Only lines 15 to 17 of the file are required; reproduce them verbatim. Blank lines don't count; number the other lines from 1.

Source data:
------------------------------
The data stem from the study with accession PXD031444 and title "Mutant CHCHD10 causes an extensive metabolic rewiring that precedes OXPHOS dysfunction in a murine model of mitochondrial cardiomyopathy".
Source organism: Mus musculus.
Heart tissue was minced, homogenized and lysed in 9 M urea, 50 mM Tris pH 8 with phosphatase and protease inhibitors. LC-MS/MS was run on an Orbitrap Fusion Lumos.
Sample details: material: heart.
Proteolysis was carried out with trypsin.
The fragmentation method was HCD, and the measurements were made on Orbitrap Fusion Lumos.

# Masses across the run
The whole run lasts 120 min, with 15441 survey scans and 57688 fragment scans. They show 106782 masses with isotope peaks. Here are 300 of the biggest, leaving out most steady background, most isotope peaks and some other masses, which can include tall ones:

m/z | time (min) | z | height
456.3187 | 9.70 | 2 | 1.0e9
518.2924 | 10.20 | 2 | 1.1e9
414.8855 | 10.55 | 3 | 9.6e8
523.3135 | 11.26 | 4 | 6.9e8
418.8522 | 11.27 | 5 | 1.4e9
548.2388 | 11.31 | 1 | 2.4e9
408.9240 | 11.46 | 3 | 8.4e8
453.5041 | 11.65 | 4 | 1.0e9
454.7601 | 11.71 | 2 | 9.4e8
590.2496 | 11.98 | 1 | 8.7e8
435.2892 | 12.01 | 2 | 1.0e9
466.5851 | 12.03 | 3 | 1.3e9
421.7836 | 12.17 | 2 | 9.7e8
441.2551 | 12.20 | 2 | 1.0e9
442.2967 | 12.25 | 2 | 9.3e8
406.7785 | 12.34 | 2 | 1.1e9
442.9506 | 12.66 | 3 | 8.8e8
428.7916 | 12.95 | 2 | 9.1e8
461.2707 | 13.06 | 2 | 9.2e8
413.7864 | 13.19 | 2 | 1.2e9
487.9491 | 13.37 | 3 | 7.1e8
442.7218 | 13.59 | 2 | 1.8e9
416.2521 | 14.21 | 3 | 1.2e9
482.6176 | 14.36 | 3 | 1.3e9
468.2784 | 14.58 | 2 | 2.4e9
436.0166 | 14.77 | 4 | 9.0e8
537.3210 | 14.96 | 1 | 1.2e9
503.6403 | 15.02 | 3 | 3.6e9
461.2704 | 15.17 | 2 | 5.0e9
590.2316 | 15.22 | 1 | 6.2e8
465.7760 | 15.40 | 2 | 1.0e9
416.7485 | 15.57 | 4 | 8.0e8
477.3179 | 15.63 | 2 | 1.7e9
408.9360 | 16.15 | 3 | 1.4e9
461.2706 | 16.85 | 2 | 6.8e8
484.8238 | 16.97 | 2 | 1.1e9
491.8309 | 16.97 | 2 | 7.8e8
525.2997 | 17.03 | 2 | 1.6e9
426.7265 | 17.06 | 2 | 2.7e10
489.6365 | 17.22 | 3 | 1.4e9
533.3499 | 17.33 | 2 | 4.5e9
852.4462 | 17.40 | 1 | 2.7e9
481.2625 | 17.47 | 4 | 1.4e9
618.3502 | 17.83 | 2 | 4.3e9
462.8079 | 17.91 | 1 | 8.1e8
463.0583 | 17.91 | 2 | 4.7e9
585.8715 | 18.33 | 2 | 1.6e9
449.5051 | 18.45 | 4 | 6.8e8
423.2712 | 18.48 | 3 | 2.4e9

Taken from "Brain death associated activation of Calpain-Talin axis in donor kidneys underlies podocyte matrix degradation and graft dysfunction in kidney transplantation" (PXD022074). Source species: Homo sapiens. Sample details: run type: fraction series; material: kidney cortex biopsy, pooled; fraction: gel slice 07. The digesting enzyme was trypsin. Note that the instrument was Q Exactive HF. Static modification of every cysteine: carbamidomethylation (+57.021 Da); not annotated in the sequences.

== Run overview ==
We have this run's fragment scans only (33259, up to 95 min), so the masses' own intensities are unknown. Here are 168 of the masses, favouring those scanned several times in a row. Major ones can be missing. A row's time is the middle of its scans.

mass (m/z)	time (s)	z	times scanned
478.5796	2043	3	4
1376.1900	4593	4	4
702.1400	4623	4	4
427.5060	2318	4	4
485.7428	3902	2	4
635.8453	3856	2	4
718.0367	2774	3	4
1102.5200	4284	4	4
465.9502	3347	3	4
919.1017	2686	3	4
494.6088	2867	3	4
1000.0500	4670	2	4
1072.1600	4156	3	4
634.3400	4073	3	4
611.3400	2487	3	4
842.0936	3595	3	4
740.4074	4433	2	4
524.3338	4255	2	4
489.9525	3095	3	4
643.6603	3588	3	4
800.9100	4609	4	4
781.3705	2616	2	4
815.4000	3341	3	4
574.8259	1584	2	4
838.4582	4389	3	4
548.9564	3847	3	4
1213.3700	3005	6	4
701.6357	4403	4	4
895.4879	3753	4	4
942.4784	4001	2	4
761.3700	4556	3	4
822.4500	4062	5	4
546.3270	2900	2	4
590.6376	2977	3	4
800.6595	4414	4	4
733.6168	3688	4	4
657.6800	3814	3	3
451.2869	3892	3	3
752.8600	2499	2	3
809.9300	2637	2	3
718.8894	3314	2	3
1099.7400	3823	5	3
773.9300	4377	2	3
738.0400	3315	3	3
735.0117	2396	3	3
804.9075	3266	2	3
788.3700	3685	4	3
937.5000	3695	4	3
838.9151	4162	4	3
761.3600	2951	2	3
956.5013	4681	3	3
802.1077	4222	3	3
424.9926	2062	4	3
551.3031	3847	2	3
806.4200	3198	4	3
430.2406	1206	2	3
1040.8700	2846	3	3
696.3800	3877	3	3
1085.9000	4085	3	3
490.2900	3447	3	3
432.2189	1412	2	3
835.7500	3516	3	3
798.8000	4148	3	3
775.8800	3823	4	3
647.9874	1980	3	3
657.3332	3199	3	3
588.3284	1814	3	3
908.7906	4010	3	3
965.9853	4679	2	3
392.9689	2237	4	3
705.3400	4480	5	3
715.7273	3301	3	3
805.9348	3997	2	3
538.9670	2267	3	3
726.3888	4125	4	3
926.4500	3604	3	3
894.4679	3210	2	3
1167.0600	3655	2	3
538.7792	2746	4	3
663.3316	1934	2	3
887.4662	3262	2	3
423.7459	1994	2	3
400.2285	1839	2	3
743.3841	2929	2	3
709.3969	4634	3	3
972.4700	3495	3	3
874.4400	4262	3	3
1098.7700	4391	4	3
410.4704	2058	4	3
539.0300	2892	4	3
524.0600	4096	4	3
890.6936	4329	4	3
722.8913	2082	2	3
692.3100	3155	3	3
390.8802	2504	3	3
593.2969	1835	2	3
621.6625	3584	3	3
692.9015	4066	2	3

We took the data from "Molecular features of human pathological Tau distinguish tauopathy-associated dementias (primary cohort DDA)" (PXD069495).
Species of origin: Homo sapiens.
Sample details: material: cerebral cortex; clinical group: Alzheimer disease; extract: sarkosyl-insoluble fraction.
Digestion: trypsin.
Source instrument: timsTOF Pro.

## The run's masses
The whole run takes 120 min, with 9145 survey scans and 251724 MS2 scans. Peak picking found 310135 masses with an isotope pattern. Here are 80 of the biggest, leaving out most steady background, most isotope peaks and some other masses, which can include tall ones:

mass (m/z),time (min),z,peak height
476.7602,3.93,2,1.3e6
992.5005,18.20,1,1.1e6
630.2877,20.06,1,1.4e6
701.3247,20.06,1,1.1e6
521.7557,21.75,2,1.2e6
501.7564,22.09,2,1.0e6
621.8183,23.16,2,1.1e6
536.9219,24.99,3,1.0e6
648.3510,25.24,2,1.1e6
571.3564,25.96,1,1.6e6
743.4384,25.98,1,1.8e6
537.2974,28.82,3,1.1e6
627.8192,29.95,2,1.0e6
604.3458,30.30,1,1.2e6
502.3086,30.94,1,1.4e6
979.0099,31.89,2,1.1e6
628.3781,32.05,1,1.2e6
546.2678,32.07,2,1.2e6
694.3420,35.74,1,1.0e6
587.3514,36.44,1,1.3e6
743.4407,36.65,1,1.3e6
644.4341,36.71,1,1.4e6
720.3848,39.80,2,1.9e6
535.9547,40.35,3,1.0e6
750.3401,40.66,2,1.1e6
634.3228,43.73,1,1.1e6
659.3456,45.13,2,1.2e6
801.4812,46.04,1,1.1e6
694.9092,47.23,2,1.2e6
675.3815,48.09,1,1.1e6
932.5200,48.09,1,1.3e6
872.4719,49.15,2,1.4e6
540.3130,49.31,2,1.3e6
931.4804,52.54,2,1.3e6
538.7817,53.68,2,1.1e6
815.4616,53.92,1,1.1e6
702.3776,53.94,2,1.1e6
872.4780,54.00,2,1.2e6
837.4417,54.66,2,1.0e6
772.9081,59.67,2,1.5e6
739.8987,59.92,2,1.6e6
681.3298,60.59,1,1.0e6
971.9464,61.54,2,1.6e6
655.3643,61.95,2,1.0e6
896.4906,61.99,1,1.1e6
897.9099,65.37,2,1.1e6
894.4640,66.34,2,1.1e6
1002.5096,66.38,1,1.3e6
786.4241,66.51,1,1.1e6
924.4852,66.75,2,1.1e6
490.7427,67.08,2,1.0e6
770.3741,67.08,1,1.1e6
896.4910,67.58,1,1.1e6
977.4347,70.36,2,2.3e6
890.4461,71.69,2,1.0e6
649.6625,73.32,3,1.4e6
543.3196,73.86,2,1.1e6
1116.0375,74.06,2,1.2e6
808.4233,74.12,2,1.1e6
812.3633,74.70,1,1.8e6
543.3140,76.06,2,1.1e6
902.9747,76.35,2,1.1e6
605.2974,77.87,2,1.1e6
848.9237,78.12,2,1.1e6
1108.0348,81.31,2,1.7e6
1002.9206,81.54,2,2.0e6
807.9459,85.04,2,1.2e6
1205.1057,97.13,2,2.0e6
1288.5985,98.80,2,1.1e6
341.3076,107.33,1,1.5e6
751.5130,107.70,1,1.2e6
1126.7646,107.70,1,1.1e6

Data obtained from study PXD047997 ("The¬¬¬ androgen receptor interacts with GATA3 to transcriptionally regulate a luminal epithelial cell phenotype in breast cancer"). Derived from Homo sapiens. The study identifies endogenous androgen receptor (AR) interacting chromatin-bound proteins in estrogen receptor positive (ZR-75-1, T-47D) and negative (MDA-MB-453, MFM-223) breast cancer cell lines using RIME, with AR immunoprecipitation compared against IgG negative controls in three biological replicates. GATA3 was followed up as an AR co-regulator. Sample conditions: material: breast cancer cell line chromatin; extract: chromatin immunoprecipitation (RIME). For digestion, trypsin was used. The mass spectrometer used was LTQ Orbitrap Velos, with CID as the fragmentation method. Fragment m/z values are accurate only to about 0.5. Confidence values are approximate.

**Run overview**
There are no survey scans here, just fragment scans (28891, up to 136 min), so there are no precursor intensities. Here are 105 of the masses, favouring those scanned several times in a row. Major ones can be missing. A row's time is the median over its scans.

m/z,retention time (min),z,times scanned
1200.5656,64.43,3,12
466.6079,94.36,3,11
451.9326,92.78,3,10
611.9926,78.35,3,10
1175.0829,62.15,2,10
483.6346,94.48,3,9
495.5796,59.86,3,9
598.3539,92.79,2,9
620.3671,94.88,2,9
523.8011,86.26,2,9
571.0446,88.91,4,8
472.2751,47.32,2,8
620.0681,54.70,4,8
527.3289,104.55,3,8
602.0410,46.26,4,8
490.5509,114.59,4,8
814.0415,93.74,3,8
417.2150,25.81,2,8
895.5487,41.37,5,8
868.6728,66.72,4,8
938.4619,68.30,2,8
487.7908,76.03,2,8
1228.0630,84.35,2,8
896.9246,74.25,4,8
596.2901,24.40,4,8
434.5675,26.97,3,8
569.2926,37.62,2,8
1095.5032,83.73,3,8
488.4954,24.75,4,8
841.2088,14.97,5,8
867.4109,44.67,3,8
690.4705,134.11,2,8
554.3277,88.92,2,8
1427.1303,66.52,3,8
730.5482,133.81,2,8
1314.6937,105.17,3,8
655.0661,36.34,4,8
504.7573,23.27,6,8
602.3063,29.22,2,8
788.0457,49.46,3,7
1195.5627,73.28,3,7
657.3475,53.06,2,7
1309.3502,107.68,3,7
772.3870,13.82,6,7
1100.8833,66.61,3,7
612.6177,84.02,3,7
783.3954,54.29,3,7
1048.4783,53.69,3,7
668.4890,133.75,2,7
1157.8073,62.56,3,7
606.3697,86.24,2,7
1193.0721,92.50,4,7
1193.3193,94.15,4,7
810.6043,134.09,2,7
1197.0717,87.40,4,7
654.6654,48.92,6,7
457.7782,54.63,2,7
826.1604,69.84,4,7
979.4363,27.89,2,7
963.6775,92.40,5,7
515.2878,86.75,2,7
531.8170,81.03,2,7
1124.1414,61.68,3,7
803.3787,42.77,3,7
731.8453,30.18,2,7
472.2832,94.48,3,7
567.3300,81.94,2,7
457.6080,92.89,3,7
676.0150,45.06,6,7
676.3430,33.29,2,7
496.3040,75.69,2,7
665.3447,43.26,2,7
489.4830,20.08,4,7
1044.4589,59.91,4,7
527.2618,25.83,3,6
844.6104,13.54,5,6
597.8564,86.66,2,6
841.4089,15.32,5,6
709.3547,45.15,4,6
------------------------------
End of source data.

548.2388 | 11.31 | 1 | 2.4e9
408.9240 | 11.46 | 3 | 8.4e8
453.5041 | 11.65 | 4 | 1.0e9